Digital Humanities: Many Approaches

Specimen of Pinus virginiana collected by John Clayton, Sloane Herbarium at the Natural History Museum, London

I wrote in the first post in this series, Digital Humanities is a broad term that describes many different kinds of projects.  In this post, I will look at a few that are germane to the botanical world but not specific to it.  One just getting underway is The Sloane Lab: Looking Back to Build Future Shared CollectionsHans Sloane has cropped up in many of my posts because he had one of the foremost plant collections of the pre-Linnaean era, and most importantly, it is still extant today at the Natural History Museum, London.  Sloane’s specimens from his time in Jamaica have been digitized, as have other portions of the collection including specimens of John Clayton from Virginia, Paul Hermann from Sri Lanka, and George Clifford from his garden of exotics in the Netherlands.  But there are many other important collections that have yet to be digitized or extensively studied.  In addition, there are Sloane’s correspondence and other manuscripts in the British Library, art and anthropological objects he owned in the British Museum, and Sloane items in several other British institutions involved in this project.

Digitizing more of these resources will be a major boost to research on Sloane, a pivotal figure in British science and culture.  His roles as a chronicler of the British colony in Jamaica and owner of enslaved persons who worked on his Jamaican sugar plantation make him important in the effort to decolonize British cultural collections.  The Sloane lab is just one of five projects funded by the British Arts and Humanities Council for five years, with an emphasis on new ways to connect institutions, areas of knowledge, and communities within Britain.  This is the digital humanities writ large, and it will be exciting to view the results, open to all of us online.

A very different project, but also very ambitious, has been going on for several years and has matured to the point that many of its fruits are available, while others continue to develop.  This is the Making and Knowing Project founded in 2014 by the historian of science Pamela Smith of Columbia University.  In her research Smith has (2003) argued for the importance of craft in early modern science.  This work led her to investigate precisely how crafts like metal casting and preparing pigments for paints were done.  She fashioned projects where her students attempted to reproduce close to original conditions in order to recreate tools and materials early modern artists and scientists used.  One major result of this work is a massive website, Secrets of Craft and Nature in Renaissance France.  It was built around a translation of a 16th-century French manuscript composed of handwritten entries on medicine, life casting, painting, dying, metal working, printing, and more.  In addition to the translation alongside a digital copy of the manuscript, are over 100 essays on various aspects of the document, including reports on attempts to reproduce the methods it describes.  A recent review of the site by Lan A. Li (2021) of Rice University notes its many strengths, including a “restrained” technological design.  In other words, it doesn’t have a great many bells and whistles so it will not be difficult to maintain and is likely to remain available.  This is something I can appreciate as a number of my favorite digital humanities sites have disappeared due to complex data architecture that didn’t age well.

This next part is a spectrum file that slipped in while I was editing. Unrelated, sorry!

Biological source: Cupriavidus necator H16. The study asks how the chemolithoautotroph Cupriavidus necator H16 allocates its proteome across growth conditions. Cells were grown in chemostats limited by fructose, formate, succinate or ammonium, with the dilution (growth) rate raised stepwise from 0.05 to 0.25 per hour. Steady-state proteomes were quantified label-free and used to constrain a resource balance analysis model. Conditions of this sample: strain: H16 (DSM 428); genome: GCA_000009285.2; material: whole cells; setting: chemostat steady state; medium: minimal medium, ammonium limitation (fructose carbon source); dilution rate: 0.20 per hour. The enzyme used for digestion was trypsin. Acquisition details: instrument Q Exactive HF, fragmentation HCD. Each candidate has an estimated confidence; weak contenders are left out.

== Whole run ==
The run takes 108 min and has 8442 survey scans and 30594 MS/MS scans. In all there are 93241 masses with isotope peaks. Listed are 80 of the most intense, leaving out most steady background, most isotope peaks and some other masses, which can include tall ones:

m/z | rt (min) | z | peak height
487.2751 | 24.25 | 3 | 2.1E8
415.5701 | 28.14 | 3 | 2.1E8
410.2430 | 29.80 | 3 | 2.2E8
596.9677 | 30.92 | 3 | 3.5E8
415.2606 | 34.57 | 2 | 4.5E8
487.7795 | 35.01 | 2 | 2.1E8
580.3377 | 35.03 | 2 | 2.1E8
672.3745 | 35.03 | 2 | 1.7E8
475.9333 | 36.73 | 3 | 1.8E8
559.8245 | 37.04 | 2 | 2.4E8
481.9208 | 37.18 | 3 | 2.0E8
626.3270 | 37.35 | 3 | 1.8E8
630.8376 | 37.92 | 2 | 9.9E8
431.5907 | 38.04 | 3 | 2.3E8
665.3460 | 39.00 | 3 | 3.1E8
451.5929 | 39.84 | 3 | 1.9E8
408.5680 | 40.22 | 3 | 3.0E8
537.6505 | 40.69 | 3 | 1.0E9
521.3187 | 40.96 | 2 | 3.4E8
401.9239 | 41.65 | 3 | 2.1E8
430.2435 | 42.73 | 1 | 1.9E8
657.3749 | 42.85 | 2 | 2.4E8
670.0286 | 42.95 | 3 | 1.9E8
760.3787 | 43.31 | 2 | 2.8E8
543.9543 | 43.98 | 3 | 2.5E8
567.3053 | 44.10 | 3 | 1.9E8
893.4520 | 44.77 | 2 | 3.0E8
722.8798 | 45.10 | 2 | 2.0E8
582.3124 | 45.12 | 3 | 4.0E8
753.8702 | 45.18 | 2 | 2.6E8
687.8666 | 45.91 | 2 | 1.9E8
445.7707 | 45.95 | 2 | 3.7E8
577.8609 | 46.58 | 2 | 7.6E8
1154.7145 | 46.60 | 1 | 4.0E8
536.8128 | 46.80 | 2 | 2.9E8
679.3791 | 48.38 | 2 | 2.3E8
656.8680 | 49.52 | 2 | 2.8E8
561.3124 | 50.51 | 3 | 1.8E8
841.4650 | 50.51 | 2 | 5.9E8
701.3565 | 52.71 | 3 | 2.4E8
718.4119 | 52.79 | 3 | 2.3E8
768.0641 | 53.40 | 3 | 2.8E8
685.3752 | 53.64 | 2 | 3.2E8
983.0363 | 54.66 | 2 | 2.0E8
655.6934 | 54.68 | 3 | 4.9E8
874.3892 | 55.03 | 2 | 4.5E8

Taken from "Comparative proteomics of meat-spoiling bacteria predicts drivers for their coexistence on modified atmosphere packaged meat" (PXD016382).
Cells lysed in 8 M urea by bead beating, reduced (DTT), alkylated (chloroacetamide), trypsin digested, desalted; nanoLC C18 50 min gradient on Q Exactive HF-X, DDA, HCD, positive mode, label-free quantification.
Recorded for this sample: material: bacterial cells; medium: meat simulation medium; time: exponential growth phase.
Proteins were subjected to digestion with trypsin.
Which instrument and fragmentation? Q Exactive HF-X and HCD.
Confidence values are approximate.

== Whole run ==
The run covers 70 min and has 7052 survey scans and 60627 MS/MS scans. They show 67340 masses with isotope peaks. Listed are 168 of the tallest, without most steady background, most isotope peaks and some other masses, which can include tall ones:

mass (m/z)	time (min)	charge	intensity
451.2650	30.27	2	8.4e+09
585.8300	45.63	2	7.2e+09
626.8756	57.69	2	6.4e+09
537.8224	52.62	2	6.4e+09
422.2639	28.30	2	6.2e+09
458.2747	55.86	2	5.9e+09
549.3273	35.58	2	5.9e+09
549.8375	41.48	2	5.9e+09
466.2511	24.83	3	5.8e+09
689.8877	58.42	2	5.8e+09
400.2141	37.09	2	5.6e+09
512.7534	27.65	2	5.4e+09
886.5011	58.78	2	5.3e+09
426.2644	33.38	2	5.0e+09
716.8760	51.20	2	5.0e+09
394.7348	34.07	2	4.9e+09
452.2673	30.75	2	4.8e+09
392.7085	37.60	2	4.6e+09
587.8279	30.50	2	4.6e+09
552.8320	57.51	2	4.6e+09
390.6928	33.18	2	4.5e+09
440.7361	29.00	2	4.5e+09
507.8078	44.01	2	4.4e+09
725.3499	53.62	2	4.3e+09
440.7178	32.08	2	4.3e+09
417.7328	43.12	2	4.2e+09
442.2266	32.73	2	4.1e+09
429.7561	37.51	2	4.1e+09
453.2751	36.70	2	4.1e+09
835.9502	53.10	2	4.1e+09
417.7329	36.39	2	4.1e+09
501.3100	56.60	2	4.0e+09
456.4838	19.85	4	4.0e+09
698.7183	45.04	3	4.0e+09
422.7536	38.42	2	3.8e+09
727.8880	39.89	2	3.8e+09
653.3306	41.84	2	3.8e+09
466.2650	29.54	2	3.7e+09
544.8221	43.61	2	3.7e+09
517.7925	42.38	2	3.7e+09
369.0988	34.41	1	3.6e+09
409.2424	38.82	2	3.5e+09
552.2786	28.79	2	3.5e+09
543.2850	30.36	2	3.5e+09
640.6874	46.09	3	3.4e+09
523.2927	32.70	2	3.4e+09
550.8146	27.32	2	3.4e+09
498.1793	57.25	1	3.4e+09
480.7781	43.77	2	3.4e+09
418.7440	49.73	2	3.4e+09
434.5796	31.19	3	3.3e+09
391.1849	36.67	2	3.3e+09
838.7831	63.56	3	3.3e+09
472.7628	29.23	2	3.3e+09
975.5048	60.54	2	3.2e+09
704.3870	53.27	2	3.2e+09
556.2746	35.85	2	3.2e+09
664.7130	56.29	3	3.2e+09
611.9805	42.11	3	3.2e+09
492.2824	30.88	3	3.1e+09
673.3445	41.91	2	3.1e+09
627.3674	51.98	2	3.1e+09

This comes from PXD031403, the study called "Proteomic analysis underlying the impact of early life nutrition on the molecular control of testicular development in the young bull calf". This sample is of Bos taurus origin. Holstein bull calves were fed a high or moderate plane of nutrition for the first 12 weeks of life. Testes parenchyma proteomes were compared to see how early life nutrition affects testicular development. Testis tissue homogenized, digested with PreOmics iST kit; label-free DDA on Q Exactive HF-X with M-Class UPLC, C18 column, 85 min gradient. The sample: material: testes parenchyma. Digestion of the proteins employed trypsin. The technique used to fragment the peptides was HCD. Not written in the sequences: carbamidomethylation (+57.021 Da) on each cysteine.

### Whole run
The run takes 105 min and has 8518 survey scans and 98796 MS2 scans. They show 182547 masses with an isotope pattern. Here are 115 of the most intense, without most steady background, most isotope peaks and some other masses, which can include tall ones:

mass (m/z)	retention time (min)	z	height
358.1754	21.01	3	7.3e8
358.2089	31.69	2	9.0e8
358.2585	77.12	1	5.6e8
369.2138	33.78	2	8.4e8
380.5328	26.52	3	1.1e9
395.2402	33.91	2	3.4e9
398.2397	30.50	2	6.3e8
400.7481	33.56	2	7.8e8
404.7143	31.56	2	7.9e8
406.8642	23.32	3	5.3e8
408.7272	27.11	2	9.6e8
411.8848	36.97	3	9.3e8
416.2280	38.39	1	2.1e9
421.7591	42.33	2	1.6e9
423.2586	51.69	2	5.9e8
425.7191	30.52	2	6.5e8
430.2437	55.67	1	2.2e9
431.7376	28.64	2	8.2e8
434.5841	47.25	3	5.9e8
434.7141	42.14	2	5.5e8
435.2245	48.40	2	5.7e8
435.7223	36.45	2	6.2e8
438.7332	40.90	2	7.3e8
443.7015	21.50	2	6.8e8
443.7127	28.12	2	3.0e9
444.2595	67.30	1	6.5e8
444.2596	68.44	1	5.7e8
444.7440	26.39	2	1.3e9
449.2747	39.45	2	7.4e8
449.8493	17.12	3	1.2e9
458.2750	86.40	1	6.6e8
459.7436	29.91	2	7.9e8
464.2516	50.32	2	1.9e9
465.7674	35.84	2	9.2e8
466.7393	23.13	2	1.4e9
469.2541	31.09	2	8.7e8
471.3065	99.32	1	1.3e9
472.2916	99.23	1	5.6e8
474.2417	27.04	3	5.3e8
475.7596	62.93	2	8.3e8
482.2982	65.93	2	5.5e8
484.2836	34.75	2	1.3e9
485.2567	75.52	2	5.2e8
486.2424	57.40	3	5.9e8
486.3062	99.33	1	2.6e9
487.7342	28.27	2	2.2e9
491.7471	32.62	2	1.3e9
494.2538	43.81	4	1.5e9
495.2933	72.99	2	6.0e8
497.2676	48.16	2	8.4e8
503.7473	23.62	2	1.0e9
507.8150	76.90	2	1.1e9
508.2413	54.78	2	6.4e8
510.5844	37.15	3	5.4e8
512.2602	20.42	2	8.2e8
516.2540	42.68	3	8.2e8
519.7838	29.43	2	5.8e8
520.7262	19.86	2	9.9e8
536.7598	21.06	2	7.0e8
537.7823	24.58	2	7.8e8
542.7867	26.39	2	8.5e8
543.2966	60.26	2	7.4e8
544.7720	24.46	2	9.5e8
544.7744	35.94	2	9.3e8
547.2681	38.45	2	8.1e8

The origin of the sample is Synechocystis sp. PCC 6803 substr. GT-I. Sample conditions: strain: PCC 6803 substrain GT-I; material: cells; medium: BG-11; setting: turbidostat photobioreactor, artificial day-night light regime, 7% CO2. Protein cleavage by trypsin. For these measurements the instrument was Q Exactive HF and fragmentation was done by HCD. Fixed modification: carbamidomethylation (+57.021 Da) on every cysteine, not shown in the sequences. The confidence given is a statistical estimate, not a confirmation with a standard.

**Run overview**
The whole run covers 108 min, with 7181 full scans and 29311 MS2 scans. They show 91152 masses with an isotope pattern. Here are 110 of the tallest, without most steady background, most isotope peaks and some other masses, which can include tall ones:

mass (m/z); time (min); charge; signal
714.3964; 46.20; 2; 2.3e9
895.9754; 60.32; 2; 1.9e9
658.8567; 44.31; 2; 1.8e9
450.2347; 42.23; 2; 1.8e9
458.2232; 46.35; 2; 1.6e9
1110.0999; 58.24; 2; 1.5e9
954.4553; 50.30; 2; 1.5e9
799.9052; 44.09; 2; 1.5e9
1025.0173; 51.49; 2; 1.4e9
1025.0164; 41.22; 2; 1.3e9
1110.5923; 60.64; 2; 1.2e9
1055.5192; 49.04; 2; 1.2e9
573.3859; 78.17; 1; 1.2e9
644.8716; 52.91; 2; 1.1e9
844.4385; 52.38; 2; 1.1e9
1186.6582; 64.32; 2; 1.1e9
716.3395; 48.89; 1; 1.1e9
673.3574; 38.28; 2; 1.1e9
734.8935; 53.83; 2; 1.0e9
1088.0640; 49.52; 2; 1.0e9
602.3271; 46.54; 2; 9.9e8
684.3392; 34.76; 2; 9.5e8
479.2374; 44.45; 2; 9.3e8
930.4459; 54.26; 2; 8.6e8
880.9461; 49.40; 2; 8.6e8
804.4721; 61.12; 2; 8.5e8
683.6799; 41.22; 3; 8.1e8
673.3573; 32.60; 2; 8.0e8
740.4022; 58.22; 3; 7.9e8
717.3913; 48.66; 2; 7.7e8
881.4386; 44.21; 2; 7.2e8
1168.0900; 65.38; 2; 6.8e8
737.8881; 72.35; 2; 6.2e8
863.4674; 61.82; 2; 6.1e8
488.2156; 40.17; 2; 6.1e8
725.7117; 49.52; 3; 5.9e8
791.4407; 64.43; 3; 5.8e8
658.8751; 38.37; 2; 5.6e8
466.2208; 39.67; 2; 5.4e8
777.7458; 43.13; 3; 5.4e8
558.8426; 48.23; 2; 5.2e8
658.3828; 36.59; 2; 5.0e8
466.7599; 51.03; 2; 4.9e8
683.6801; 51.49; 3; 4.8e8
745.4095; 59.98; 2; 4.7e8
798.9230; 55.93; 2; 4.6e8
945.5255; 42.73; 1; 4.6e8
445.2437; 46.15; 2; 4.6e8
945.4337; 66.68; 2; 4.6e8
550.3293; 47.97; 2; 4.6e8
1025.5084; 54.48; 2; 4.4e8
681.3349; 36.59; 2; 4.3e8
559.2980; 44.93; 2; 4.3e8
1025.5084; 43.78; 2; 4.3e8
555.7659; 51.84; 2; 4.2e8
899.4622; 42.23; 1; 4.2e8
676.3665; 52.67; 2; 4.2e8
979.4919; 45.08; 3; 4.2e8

Smith’s work has been influential in the education not only of historians but artists, particularly those interested in the intersection between these fields.  This approach is now used in many institutions and one of my favorite examples is the work of a young historian and artist, Jessie Wei-Hsuan Chen, who is researching 17th century flower painting by making pigments and then using them to create plant illustrations.  She writes that she used painting as a way to relax from her research, and slowly it became part of her work.  She has even taught online classes in creating pigments from plant material. 

While I am not ready to dive into this world, I can see both its attraction and its value.  Grinding pigments and mixing in other ingredients is not trivial work.  There is a reason few artists do this today.  However, there is still a reason to attempt it, just as there is in mounting your own specimens.  That quiet work allows time for thinking, and for looking at the material aspect of science and craft in a new way.  Here I am purposely mixing art and science.  Both involve close observation, and one of Smith’s key ideas is that early modern craft workers, including painters, were such close observers of nature that this translated into their art.  It was this art, naturalistic plants by artists like Albrecht Dürer, that led to closer observation by botanists and the artists who worked for them.  There is some evidence that Hans Weiditz, the artist of Otto Brunfels’s 1532 herbal, may have been trained by one of Dürer’s students.  This is a beautiful example of one aim of digital humanities projects:  to make such cross fertilization more obvious in the hope of creating new examples of it.


Li, L. A. (2021). Crafting Digital Histories of Science: A Review and Tour of Secrets of Craft and Nature in Renaissance France. Isis, 112(3), 586–589.

Smith, P. H. (2003). The Body of the Artisan: Art and Experience in the Scientific Revolution. Chicago: University of Chicago Press.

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